Introduction: Neonatal sepsis is a leading cause of mortality and morbidity in developing countries. Blood culture is usually found to be negative due to the indiscriminate use of antibiotics. Procalcitonin (PCT) is a recently proposed specific marker of systemic inflammatory response to infection.
Objectives: To examine whether procalcitonin is a reliable diagnostic and prognostic indicator for culture-positive bacterial sepsis compared to conventional markers.
Methods: This was a prospective cohort study conducted in the Neonatal Intensive Care Unit of a tertiary care referral hospital. One hundred consecutive neonates with clinical diagnosis of sepsis were enrolled. Infants with congenital or chromosomal anomalies and metabolic disorders were excluded. Blood culture was done for all those included, who received antibiotics for a minimum of 48 hours. Total white blood cells count, platelets, absolute neutrophil count, immature-to-total neutrophil ratio, C-reactive protein (CRP) and Procalcitonin were done on Days 1, 3 and 7. Subjects were grouped into blood culture-positive (study group) and culture-negative (control group) and a suitable prognostic indicator was sought. The markers were also compared amongst various outcome groups as favorable versus unfavorable and survivors versus non-survivors. The data were analyzed statistically using SPSS software.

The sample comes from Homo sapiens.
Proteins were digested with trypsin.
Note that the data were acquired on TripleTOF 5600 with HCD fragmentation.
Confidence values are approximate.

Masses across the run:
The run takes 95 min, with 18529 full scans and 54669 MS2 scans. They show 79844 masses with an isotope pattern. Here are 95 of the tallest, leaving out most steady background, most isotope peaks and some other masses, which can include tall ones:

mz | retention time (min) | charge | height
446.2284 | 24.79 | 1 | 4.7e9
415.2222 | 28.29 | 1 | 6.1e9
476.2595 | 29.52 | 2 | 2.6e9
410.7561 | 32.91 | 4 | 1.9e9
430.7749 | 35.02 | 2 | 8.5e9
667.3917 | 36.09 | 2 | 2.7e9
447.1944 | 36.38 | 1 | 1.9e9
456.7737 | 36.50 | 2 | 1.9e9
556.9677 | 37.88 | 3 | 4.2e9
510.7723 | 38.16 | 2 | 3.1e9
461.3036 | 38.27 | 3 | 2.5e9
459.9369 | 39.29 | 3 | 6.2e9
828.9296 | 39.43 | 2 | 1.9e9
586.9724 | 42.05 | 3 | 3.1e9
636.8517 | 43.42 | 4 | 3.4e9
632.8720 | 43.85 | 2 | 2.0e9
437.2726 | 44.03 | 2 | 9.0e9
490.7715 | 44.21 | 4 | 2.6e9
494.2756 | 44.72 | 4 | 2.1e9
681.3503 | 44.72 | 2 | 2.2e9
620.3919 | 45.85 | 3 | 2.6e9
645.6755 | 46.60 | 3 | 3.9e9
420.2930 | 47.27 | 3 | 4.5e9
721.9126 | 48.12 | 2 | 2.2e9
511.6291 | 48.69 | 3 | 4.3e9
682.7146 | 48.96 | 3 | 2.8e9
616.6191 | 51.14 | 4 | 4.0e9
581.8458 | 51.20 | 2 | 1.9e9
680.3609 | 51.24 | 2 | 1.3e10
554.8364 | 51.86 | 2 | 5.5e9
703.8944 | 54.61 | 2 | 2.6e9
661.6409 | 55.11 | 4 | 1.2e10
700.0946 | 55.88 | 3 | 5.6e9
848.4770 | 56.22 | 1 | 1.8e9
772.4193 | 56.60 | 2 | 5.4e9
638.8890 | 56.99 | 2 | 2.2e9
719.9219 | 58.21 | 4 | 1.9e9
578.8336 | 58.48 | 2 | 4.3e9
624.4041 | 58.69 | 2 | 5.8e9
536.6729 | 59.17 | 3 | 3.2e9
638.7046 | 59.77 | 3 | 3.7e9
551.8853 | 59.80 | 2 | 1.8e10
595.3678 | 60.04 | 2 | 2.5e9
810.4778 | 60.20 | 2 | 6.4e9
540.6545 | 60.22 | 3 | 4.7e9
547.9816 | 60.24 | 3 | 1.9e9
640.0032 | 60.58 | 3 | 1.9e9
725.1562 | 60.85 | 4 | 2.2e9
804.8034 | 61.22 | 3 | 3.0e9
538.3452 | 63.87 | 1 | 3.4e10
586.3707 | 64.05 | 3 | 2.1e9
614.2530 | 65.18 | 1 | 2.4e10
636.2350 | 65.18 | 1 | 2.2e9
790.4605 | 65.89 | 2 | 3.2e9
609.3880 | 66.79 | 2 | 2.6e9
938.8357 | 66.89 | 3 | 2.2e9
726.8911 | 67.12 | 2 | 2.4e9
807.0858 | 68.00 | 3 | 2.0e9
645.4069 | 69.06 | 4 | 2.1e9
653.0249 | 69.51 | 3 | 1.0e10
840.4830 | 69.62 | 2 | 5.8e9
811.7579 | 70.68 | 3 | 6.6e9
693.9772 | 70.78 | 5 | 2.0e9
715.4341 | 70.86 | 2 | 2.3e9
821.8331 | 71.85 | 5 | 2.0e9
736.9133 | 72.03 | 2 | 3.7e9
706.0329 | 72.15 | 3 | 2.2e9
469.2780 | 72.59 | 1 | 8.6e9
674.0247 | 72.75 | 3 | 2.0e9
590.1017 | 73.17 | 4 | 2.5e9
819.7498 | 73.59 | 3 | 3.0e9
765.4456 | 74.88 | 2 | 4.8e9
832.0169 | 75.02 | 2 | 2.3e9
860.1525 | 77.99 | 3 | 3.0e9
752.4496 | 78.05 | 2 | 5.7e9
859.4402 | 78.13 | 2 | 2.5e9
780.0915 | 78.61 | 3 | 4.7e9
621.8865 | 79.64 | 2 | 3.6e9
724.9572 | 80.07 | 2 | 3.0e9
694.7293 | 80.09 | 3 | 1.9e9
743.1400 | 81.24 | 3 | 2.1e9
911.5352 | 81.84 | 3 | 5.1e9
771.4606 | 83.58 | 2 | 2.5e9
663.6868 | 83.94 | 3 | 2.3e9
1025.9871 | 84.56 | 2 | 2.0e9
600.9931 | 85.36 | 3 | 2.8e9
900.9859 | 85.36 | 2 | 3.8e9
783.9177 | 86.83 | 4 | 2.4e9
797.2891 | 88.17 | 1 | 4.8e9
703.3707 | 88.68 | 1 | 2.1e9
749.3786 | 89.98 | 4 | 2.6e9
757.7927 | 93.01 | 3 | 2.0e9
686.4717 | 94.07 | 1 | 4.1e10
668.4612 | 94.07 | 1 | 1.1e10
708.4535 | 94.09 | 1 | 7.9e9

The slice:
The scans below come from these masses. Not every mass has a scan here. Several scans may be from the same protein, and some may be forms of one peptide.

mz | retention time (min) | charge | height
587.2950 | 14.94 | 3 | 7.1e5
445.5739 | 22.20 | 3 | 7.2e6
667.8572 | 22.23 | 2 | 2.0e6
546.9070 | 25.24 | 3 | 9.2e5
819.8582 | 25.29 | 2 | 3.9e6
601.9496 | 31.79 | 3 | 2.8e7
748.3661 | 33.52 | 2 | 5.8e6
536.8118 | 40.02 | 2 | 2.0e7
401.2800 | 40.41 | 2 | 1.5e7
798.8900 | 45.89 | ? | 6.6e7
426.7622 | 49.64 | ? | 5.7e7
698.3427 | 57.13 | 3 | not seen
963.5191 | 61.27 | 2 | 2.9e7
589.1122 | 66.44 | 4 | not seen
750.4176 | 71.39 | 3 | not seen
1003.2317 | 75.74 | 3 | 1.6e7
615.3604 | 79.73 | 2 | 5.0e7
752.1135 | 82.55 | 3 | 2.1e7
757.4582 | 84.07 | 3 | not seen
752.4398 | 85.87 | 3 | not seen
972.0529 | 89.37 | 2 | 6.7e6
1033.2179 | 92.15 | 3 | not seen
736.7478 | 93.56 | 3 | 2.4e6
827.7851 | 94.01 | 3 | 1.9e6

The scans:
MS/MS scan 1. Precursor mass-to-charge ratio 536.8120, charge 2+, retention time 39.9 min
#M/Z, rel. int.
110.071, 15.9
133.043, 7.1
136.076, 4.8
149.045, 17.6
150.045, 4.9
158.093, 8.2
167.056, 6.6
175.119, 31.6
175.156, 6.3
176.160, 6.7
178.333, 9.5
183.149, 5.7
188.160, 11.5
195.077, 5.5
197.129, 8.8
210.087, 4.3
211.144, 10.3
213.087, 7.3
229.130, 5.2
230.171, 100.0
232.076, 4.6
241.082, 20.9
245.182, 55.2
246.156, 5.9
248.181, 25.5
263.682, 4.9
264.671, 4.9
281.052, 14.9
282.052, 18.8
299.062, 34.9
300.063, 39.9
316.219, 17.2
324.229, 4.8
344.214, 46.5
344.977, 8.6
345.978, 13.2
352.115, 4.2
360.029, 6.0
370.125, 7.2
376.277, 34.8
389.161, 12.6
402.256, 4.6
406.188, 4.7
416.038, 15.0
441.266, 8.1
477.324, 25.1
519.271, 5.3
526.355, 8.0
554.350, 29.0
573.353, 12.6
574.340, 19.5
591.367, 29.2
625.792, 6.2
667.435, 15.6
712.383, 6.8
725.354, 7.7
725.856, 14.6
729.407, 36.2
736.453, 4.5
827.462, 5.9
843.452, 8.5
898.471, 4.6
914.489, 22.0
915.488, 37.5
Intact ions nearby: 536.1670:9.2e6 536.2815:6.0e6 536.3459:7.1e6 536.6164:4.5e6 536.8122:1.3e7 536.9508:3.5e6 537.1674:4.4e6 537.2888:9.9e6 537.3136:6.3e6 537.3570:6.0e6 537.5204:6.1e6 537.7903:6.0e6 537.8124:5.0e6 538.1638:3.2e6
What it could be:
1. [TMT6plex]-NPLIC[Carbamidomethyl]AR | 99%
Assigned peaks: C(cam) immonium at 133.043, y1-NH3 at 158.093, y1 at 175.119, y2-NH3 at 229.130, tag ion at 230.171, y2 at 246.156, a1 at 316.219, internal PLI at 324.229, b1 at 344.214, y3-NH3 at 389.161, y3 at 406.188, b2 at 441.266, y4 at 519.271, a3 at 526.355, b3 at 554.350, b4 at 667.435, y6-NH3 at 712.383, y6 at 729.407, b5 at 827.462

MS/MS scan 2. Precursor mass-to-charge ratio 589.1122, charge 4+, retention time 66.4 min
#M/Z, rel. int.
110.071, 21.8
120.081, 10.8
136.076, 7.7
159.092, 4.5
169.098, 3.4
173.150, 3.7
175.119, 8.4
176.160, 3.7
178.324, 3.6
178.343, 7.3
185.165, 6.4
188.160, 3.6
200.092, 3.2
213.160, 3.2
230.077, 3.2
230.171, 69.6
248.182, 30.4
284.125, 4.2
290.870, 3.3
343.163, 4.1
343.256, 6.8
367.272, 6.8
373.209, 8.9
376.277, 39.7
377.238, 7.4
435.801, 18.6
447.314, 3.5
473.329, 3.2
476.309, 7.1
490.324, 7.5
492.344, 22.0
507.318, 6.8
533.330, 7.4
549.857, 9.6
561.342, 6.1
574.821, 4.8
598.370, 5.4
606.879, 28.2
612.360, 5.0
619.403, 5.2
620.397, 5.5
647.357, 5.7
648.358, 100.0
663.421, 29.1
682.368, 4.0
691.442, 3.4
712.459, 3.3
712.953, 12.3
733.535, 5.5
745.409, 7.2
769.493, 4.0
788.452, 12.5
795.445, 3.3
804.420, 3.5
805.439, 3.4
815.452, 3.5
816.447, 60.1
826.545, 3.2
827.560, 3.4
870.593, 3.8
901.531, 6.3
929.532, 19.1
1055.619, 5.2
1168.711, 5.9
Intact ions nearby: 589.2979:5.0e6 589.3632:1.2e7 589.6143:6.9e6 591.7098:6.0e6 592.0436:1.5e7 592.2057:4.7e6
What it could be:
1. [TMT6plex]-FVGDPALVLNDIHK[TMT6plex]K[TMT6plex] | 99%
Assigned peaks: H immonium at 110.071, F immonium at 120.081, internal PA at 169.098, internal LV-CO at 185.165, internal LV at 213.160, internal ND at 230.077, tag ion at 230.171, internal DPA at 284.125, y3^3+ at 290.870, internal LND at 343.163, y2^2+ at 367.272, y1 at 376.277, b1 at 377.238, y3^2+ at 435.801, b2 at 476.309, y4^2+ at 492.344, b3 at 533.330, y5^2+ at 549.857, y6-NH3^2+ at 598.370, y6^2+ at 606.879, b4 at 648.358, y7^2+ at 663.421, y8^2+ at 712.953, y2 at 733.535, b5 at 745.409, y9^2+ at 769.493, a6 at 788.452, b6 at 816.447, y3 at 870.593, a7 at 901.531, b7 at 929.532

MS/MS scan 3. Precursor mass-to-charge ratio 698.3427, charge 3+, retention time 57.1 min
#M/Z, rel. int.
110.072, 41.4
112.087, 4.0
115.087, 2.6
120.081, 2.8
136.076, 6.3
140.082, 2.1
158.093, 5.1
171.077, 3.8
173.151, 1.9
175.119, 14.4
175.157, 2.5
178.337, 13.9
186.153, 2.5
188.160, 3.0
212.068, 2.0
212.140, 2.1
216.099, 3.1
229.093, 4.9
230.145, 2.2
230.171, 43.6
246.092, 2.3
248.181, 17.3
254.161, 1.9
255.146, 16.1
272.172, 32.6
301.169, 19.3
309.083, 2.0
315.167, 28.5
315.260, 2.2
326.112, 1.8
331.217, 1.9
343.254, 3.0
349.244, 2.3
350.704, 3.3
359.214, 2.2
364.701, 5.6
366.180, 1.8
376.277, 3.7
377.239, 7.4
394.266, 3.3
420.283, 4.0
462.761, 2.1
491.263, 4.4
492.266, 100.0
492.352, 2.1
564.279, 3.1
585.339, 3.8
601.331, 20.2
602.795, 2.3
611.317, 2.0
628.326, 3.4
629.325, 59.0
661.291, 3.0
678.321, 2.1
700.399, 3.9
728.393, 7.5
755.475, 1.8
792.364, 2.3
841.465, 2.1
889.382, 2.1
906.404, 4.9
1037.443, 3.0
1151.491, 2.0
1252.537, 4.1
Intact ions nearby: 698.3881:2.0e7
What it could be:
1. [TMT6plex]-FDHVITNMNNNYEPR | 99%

Results: Procalcitonin was a better marker than CRP and hematologic indices in differentiating culture-positive and culture-negative sepsis in the newborn (p-0.048, <0.001 and <0.001 for PCT on days 1, 3 and 7; Mann Whitney U Test). Procalcitonin values increased sequentially in those with an unfavorable outcome (p<0.001 for the difference in day 7 to 1 values) and decreased similarly (p<0.001 for difference in day 7 to 1 values) in those with a favorable outcome.
Conclusion: Procalcitonin was found to be a better marker for early diagnosis as well as prognosis as compared to other conventional markers in Neonatal Sepsis.
Keywords: Neonatal Sepsis, Newborn, Marker, Procalcitonin, Prognosis.
Anjali Kulkarni– Senior Consultant, Pediatrics and Neonatology, Department of Pediatrics, Bombay Hospital and Medical Research Centre, Mumbai, India
(Late) Sushma Kaul– Senior Consultant, Neonatology, Department of Pediatrics, Indraprastha Apollo Hospitals, New Delhi, India
Raman Sardana– Senior Consultant, Microbiology, Department of Microbiology, Indraprastha Apollo Hospitals, New Delhi, India